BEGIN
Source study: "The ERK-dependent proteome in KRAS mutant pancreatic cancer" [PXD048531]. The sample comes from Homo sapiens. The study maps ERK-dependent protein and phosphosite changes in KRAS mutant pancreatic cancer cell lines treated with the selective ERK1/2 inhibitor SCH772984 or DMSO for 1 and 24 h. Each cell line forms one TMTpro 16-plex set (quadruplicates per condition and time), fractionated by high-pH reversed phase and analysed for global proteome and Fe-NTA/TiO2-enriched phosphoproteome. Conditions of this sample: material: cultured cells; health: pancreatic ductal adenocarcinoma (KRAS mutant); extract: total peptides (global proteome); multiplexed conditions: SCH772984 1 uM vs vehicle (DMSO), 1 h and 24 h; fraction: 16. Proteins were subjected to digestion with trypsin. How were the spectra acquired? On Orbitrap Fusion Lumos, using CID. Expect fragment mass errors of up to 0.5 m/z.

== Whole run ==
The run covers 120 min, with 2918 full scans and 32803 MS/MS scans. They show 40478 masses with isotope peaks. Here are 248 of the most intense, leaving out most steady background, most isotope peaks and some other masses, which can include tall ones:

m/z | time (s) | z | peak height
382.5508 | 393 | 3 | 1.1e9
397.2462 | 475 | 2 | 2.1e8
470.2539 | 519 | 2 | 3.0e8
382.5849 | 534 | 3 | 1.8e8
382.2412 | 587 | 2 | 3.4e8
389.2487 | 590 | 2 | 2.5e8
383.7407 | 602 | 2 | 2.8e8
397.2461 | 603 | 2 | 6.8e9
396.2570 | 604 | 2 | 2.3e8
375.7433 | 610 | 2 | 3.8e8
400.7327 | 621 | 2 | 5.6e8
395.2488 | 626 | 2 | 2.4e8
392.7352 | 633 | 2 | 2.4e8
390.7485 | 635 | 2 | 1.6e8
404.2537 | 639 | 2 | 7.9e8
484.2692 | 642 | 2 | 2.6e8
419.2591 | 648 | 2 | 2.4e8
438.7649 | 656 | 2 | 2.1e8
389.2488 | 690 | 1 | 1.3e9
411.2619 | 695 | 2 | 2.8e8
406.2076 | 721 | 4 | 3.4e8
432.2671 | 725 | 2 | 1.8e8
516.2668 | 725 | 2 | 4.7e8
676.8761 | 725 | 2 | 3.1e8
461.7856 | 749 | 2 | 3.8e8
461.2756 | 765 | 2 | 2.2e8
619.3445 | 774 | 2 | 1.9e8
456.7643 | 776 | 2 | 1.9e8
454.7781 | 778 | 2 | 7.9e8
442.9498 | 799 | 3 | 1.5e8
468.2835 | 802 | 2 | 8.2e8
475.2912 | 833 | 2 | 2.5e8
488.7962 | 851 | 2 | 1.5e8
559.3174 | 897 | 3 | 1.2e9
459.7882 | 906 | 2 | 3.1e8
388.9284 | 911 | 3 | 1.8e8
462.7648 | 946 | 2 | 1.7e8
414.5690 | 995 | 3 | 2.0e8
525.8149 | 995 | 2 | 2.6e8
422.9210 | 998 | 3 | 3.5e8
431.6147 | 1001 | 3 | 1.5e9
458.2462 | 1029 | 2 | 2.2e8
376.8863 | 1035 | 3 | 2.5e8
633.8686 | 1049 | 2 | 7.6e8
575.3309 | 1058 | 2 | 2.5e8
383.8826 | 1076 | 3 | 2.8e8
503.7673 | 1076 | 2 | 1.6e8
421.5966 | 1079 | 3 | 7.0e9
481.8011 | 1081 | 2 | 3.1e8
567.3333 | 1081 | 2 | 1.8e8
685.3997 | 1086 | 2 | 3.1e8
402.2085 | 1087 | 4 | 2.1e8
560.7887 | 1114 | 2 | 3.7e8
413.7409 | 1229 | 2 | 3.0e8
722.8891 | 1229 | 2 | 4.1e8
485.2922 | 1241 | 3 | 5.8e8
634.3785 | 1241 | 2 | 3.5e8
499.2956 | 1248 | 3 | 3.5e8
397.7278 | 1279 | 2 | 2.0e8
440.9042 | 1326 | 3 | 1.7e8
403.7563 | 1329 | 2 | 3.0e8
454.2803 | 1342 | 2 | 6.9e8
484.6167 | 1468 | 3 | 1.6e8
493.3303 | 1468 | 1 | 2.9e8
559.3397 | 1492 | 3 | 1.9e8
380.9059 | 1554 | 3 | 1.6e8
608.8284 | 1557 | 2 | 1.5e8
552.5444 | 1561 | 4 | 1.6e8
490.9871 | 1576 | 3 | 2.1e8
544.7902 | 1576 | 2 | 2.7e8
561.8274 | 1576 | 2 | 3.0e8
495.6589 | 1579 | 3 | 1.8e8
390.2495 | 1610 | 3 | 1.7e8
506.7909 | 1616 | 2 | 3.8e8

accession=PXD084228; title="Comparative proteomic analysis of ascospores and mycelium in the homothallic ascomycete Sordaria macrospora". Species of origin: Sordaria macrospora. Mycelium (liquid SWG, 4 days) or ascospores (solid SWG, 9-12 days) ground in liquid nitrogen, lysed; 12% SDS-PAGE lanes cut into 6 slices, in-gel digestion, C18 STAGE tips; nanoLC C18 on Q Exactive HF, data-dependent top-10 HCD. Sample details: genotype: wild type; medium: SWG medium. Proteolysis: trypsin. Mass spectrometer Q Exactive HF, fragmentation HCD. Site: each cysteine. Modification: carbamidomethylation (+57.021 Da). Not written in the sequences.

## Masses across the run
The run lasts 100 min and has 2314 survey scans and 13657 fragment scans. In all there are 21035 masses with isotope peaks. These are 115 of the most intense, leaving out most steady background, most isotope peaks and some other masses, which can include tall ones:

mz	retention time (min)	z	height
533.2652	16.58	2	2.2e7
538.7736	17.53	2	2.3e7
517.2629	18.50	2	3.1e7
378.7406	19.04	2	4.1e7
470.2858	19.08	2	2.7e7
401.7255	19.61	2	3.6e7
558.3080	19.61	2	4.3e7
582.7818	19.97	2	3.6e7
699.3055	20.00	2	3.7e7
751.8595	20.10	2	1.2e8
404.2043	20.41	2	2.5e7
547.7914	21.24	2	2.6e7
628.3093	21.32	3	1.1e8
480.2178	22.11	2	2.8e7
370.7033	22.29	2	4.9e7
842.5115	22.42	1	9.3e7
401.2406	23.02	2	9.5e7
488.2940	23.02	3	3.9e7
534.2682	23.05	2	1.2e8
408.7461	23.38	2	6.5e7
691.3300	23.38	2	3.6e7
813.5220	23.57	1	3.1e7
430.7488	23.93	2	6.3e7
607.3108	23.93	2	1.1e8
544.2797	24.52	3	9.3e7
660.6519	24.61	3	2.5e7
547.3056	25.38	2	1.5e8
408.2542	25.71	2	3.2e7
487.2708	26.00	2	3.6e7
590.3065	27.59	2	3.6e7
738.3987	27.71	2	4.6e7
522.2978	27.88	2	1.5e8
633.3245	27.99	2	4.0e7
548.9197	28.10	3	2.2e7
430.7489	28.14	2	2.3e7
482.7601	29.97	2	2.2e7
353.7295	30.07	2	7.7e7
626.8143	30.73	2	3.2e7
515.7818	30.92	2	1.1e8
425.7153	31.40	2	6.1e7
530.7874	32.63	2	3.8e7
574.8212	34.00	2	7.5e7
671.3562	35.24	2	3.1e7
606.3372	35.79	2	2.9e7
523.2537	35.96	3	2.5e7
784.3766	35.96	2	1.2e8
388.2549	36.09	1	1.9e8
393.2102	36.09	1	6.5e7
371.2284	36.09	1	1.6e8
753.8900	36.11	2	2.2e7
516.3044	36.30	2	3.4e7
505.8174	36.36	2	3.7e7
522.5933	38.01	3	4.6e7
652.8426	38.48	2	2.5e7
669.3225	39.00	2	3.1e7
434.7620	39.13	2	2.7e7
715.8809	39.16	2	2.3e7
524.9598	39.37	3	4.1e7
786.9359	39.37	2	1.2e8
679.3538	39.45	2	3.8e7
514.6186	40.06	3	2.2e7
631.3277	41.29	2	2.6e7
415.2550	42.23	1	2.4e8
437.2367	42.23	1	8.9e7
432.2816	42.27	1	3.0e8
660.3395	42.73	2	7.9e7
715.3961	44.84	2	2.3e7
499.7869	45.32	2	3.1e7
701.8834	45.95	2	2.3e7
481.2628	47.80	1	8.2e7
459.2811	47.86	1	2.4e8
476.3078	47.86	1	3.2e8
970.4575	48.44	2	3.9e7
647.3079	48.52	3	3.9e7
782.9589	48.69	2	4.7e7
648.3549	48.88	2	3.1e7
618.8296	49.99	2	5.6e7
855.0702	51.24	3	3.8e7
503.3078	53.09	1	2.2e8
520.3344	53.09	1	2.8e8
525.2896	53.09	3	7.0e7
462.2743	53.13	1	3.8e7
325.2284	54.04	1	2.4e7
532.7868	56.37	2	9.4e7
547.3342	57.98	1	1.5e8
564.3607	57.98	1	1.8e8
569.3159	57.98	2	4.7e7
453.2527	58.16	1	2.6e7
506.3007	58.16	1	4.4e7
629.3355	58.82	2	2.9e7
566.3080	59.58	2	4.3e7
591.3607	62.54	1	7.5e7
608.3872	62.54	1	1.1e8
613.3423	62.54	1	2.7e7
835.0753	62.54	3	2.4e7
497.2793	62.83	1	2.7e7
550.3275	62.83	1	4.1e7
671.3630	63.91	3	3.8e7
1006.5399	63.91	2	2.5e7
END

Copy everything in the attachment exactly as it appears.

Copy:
Source study: "The ERK-dependent proteome in KRAS mutant pancreatic cancer" [PXD048531]. The sample comes from Homo sapiens. The study maps ERK-dependent protein and phosphosite changes in KRAS mutant pancreatic cancer cell lines treated with the selective ERK1/2 inhibitor SCH772984 or DMSO for 1 and 24 h. Each cell line forms one TMTpro 16-plex set (quadruplicates per condition and time), fractionated by high-pH reversed phase and analysed for global proteome and Fe-NTA/TiO2-enriched phosphoproteome. Conditions of this sample: material: cultured cells; health: pancreatic ductal adenocarcinoma (KRAS mutant); extract: total peptides (global proteome); multiplexed conditions: SCH772984 1 uM vs vehicle (DMSO), 1 h and 24 h; fraction: 16. Proteins were subjected to digestion with trypsin. How were the spectra acquired? On Orbitrap Fusion Lumos, using CID. Expect fragment mass errors of up to 0.5 m/z.

== Whole run ==
The run covers 120 min, with 2918 full scans and 32803 MS/MS scans. They show 40478 masses with isotope peaks. Here are 248 of the most intense, leaving out most steady background, most isotope peaks and some other masses, which can include tall ones:

m/z | time (s) | z | peak height
382.5508 | 393 | 3 | 1.1e9
397.2462 | 475 | 2 | 2.1e8
470.2539 | 519 | 2 | 3.0e8
382.5849 | 534 | 3 | 1.8e8
382.2412 | 587 | 2 | 3.4e8
389.2487 | 590 | 2 | 2.5e8
383.7407 | 602 | 2 | 2.8e8
397.2461 | 603 | 2 | 6.8e9
396.2570 | 604 | 2 | 2.3e8
375.7433 | 610 | 2 | 3.8e8
400.7327 | 621 | 2 | 5.6e8
395.2488 | 626 | 2 | 2.4e8
392.7352 | 633 | 2 | 2.4e8
390.7485 | 635 | 2 | 1.6e8
404.2537 | 639 | 2 | 7.9e8
484.2692 | 642 | 2 | 2.6e8
419.2591 | 648 | 2 | 2.4e8
438.7649 | 656 | 2 | 2.1e8
389.2488 | 690 | 1 | 1.3e9
411.2619 | 695 | 2 | 2.8e8
406.2076 | 721 | 4 | 3.4e8
432.2671 | 725 | 2 | 1.8e8
516.2668 | 725 | 2 | 4.7e8
676.8761 | 725 | 2 | 3.1e8
461.7856 | 749 | 2 | 3.8e8
461.2756 | 765 | 2 | 2.2e8
619.3445 | 774 | 2 | 1.9e8
456.7643 | 776 | 2 | 1.9e8
454.7781 | 778 | 2 | 7.9e8
442.9498 | 799 | 3 | 1.5e8
468.2835 | 802 | 2 | 8.2e8
475.2912 | 833 | 2 | 2.5e8
488.7962 | 851 | 2 | 1.5e8
559.3174 | 897 | 3 | 1.2e9
459.7882 | 906 | 2 | 3.1e8
388.9284 | 911 | 3 | 1.8e8
462.7648 | 946 | 2 | 1.7e8
414.5690 | 995 | 3 | 2.0e8
525.8149 | 995 | 2 | 2.6e8
422.9210 | 998 | 3 | 3.5e8
431.6147 | 1001 | 3 | 1.5e9
458.2462 | 1029 | 2 | 2.2e8
376.8863 | 1035 | 3 | 2.5e8
633.8686 | 1049 | 2 | 7.6e8
575.3309 | 1058 | 2 | 2.5e8
383.8826 | 1076 | 3 | 2.8e8
503.7673 | 1076 | 2 | 1.6e8
421.5966 | 1079 | 3 | 7.0e9
481.8011 | 1081 | 2 | 3.1e8
567.3333 | 1081 | 2 | 1.8e8
685.3997 | 1086 | 2 | 3.1e8
402.2085 | 1087 | 4 | 2.1e8
560.7887 | 1114 | 2 | 3.7e8
413.7409 | 1229 | 2 | 3.0e8
722.8891 | 1229 | 2 | 4.1e8
485.2922 | 1241 | 3 | 5.8e8
634.3785 | 1241 | 2 | 3.5e8
499.2956 | 1248 | 3 | 3.5e8
397.7278 | 1279 | 2 | 2.0e8
440.9042 | 1326 | 3 | 1.7e8
403.7563 | 1329 | 2 | 3.0e8
454.2803 | 1342 | 2 | 6.9e8
484.6167 | 1468 | 3 | 1.6e8
493.3303 | 1468 | 1 | 2.9e8
559.3397 | 1492 | 3 | 1.9e8
380.9059 | 1554 | 3 | 1.6e8
608.8284 | 1557 | 2 | 1.5e8
552.5444 | 1561 | 4 | 1.6e8
490.9871 | 1576 | 3 | 2.1e8
544.7902 | 1576 | 2 | 2.7e8
561.8274 | 1576 | 2 | 3.0e8
495.6589 | 1579 | 3 | 1.8e8
390.2495 | 1610 | 3 | 1.7e8
506.7909 | 1616 | 2 | 3.8e8

accession=PXD084228; title="Comparative proteomic analysis of ascospores and mycelium in the homothallic ascomycete Sordaria macrospora". Species of origin: Sordaria macrospora. Mycelium (liquid SWG, 4 days) or ascospores (solid SWG, 9-12 days) ground in liquid nitrogen, lysed; 12% SDS-PAGE lanes cut into 6 slices, in-gel digestion, C18 STAGE tips; nanoLC C18 on Q Exactive HF, data-dependent top-10 HCD. Sample details: genotype: wild type; medium: SWG medium. Proteolysis: trypsin. Mass spectrometer Q Exactive HF, fragmentation HCD. Site: each cysteine. Modification: carbamidomethylation (+57.021 Da). Not written in the sequences.

## Masses across the run
The run lasts 100 min and has 2314 survey scans and 13657 fragment scans. In all there are 21035 masses with isotope peaks. These are 115 of the most intense, leaving out most steady background, most isotope peaks and some other masses, which can include tall ones:

mz	retention time (min)	z	height
533.2652	16.58	2	2.2e7
538.7736	17.53	2	2.3e7
517.2629	18.50	2	3.1e7
378.7406	19.04	2	4.1e7
470.2858	19.08	2	2.7e7
401.7255	19.61	2	3.6e7
558.3080	19.61	2	4.3e7
582.7818	19.97	2	3.6e7
699.3055	20.00	2	3.7e7
751.8595	20.10	2	1.2e8
404.2043	20.41	2	2.5e7
547.7914	21.24	2	2.6e7
628.3093	21.32	3	1.1e8
480.2178	22.11	2	2.8e7
370.7033	22.29	2	4.9e7
842.5115	22.42	1	9.3e7
401.2406	23.02	2	9.5e7
488.2940	23.02	3	3.9e7
534.2682	23.05	2	1.2e8
408.7461	23.38	2	6.5e7
691.3300	23.38	2	3.6e7
813.5220	23.57	1	3.1e7
430.7488	23.93	2	6.3e7
607.3108	23.93	2	1.1e8
544.2797	24.52	3	9.3e7
660.6519	24.61	3	2.5e7
547.3056	25.38	2	1.5e8
408.2542	25.71	2	3.2e7
487.2708	26.00	2	3.6e7
590.3065	27.59	2	3.6e7
738.3987	27.71	2	4.6e7
522.2978	27.88	2	1.5e8
633.3245	27.99	2	4.0e7
548.9197	28.10	3	2.2e7
430.7489	28.14	2	2.3e7
482.7601	29.97	2	2.2e7
353.7295	30.07	2	7.7e7
626.8143	30.73	2	3.2e7
515.7818	30.92	2	1.1e8
425.7153	31.40	2	6.1e7
530.7874	32.63	2	3.8e7
574.8212	34.00	2	7.5e7
671.3562	35.24	2	3.1e7
606.3372	35.79	2	2.9e7
523.2537	35.96	3	2.5e7
784.3766	35.96	2	1.2e8
388.2549	36.09	1	1.9e8
393.2102	36.09	1	6.5e7
371.2284	36.09	1	1.6e8
753.8900	36.11	2	2.2e7
516.3044	36.30	2	3.4e7
505.8174	36.36	2	3.7e7
522.5933	38.01	3	4.6e7
652.8426	38.48	2	2.5e7
669.3225	39.00	2	3.1e7
434.7620	39.13	2	2.7e7
715.8809	39.16	2	2.3e7
524.9598	39.37	3	4.1e7
786.9359	39.37	2	1.2e8
679.3538	39.45	2	3.8e7
514.6186	40.06	3	2.2e7
631.3277	41.29	2	2.6e7
415.2550	42.23	1	2.4e8
437.2367	42.23	1	8.9e7
432.2816	42.27	1	3.0e8
660.3395	42.73	2	7.9e7
715.3961	44.84	2	2.3e7
499.7869	45.32	2	3.1e7
701.8834	45.95	2	2.3e7
481.2628	47.80	1	8.2e7
459.2811	47.86	1	2.4e8
476.3078	47.86	1	3.2e8
970.4575	48.44	2	3.9e7
647.3079	48.52	3	3.9e7
782.9589	48.69	2	4.7e7
648.3549	48.88	2	3.1e7
618.8296	49.99	2	5.6e7
855.0702	51.24	3	3.8e7
503.3078	53.09	1	2.2e8
520.3344	53.09	1	2.8e8
525.2896	53.09	3	7.0e7
462.2743	53.13	1	3.8e7
325.2284	54.04	1	2.4e7
532.7868	56.37	2	9.4e7
547.3342	57.98	1	1.5e8
564.3607	57.98	1	1.8e8
569.3159	57.98	2	4.7e7
453.2527	58.16	1	2.6e7
506.3007	58.16	1	4.4e7
629.3355	58.82	2	2.9e7
566.3080	59.58	2	4.3e7
591.3607	62.54	1	7.5e7
608.3872	62.54	1	1.1e8
613.3423	62.54	1	2.7e7
835.0753	62.54	3	2.4e7
497.2793	62.83	1	2.7e7
550.3275	62.83	1	4.1e7
671.3630	63.91	3	3.8e7
1006.5399	63.91	2	2.5e7